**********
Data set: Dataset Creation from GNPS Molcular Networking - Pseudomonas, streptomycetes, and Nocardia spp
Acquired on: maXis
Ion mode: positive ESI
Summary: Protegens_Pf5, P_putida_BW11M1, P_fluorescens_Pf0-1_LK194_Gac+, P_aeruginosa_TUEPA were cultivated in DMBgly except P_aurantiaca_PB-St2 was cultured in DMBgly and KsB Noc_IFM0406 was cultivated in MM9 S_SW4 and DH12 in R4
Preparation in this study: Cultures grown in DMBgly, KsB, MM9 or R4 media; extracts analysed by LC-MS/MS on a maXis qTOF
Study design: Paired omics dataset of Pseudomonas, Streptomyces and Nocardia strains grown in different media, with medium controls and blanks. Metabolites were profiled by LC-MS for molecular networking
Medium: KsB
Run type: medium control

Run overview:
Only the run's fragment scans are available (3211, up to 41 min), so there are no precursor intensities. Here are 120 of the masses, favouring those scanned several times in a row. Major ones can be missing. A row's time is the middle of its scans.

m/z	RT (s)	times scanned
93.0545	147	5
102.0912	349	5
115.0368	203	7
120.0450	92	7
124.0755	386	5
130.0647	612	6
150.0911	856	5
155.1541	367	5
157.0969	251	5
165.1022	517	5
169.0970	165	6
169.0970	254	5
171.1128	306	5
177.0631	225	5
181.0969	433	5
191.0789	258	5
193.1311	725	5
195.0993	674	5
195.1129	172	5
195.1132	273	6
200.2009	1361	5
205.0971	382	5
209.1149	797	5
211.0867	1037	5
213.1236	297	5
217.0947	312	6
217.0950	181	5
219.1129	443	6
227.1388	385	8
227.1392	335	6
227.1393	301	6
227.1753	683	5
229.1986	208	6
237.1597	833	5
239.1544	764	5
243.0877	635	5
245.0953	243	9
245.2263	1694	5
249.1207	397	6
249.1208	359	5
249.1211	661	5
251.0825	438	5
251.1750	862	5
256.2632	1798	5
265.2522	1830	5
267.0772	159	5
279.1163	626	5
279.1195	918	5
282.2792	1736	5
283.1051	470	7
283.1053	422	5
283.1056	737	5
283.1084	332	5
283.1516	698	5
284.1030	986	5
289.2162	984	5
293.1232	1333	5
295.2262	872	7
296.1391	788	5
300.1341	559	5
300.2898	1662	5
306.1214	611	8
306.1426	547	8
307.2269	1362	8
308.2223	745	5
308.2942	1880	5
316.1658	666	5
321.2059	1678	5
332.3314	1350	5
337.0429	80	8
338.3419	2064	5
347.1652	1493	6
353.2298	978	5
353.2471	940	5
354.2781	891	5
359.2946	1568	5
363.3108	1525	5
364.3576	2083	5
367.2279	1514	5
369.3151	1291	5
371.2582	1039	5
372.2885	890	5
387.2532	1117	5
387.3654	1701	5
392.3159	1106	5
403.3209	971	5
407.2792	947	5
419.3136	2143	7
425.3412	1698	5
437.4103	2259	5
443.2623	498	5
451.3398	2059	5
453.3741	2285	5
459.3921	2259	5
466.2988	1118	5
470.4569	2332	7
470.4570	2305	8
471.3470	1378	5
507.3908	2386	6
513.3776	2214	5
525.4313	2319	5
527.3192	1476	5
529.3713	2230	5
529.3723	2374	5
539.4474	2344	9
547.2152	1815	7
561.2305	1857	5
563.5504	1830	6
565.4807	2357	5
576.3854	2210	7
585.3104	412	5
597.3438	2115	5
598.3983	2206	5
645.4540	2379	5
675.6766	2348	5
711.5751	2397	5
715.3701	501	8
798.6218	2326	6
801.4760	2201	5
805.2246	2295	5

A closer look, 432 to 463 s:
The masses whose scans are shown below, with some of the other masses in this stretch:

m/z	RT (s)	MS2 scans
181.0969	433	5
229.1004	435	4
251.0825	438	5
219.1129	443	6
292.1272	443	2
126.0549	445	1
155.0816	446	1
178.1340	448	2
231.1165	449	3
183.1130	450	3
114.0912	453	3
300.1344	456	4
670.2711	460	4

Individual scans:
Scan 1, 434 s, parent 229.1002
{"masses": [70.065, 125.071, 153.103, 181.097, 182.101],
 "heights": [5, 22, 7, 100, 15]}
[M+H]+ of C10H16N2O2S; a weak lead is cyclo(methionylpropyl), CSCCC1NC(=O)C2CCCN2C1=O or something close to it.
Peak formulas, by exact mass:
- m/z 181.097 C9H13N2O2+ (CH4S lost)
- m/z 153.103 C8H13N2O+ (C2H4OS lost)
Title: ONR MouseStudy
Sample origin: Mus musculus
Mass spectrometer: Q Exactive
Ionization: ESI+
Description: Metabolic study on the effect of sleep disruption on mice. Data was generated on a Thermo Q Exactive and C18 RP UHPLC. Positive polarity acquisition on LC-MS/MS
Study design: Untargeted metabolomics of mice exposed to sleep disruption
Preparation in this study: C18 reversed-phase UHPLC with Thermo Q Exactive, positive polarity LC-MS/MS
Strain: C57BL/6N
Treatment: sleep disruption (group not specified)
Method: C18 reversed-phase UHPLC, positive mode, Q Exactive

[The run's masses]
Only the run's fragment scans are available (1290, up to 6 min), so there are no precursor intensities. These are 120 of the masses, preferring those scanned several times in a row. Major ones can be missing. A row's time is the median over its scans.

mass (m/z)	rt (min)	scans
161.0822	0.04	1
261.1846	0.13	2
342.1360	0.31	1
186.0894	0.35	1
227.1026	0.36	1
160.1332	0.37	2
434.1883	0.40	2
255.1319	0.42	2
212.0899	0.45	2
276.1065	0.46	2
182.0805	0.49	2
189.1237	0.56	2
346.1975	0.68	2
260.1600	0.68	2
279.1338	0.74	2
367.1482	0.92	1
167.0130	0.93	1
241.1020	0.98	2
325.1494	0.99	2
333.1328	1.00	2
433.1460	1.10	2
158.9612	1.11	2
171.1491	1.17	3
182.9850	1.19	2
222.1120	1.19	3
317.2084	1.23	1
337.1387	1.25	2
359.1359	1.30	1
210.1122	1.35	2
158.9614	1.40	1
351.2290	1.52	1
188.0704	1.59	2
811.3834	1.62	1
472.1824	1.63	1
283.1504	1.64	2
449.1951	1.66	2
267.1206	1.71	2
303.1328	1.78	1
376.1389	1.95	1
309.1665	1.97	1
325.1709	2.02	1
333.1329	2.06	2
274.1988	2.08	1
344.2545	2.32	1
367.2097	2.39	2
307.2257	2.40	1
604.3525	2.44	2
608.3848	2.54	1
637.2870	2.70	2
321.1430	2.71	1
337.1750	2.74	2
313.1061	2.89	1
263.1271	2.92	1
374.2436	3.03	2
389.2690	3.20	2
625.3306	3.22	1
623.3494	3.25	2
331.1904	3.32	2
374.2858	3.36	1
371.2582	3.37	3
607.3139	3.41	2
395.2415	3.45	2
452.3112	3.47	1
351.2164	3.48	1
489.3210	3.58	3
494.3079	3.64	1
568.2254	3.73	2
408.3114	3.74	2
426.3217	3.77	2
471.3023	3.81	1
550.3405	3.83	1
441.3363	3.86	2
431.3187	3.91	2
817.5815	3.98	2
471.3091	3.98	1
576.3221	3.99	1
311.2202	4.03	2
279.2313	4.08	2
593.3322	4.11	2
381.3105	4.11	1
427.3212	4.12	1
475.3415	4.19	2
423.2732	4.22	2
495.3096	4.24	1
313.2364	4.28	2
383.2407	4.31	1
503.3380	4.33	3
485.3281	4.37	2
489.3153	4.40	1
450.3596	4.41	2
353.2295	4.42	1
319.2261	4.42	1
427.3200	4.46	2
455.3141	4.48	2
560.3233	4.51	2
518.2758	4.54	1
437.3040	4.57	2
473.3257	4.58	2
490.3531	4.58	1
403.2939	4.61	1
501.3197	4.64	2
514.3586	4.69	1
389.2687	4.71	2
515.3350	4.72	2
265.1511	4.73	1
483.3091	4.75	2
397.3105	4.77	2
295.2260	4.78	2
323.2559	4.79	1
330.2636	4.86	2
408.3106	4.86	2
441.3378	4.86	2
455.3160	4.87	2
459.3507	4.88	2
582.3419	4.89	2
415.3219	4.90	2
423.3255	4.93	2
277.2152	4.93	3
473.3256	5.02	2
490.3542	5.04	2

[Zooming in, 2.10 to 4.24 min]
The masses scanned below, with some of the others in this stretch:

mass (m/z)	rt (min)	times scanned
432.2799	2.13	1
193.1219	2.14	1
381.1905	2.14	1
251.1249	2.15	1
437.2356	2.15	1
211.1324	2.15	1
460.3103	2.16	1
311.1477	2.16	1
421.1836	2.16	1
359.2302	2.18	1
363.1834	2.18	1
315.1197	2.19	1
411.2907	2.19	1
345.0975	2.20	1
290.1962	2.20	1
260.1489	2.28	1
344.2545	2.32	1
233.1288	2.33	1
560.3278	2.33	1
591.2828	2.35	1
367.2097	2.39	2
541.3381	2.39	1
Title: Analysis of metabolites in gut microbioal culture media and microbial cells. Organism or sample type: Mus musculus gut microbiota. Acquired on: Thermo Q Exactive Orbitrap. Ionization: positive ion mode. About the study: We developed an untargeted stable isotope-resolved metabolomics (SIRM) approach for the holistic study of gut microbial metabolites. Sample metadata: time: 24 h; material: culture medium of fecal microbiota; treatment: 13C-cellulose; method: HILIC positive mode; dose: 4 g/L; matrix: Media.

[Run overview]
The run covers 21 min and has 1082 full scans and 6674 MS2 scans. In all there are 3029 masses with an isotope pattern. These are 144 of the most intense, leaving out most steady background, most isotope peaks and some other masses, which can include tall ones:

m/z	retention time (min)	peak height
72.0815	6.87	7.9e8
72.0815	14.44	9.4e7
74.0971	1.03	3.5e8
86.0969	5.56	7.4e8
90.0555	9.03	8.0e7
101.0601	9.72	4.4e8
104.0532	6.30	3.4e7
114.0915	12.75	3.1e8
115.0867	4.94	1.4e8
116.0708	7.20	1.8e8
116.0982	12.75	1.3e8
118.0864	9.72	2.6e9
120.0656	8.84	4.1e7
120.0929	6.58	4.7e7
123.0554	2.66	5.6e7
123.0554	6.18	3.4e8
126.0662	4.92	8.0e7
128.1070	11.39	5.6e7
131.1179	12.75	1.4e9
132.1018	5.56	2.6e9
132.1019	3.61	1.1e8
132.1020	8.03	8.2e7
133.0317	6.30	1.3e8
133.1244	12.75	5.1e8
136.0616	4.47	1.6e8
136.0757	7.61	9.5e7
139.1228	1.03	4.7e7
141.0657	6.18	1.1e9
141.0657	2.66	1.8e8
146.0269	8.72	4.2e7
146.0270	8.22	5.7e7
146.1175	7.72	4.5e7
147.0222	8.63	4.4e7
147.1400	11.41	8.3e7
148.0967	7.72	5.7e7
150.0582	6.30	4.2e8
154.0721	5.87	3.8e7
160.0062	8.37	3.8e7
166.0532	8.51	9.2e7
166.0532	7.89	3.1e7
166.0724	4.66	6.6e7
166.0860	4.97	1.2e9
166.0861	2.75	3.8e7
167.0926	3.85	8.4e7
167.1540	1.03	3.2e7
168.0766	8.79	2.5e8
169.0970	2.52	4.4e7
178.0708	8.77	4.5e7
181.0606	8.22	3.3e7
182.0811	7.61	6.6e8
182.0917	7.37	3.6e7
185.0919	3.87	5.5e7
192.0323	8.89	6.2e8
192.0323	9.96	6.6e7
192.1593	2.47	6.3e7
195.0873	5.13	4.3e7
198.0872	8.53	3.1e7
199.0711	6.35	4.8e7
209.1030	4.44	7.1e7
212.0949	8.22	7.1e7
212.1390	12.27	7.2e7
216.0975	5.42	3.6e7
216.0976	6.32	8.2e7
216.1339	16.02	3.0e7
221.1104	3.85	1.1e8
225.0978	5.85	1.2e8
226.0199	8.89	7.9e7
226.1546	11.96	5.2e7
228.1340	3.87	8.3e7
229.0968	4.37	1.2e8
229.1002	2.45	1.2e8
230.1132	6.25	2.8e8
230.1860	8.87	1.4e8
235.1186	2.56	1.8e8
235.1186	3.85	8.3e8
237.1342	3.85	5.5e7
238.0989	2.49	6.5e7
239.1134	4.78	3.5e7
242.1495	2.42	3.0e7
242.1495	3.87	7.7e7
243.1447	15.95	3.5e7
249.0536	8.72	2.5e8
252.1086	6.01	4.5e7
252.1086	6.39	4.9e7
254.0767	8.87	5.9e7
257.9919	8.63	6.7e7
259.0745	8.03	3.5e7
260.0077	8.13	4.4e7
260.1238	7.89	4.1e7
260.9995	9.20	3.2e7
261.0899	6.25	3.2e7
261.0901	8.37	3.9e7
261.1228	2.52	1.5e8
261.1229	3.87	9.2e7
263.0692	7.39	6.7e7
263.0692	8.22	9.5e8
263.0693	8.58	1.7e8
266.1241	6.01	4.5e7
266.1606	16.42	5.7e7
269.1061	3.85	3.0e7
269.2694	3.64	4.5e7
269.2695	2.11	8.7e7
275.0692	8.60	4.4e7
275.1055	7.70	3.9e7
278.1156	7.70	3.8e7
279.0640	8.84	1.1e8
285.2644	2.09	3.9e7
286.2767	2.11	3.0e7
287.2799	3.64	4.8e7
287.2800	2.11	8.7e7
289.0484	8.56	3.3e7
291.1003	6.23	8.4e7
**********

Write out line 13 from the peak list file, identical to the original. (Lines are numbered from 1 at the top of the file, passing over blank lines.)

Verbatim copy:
102.0912	349	5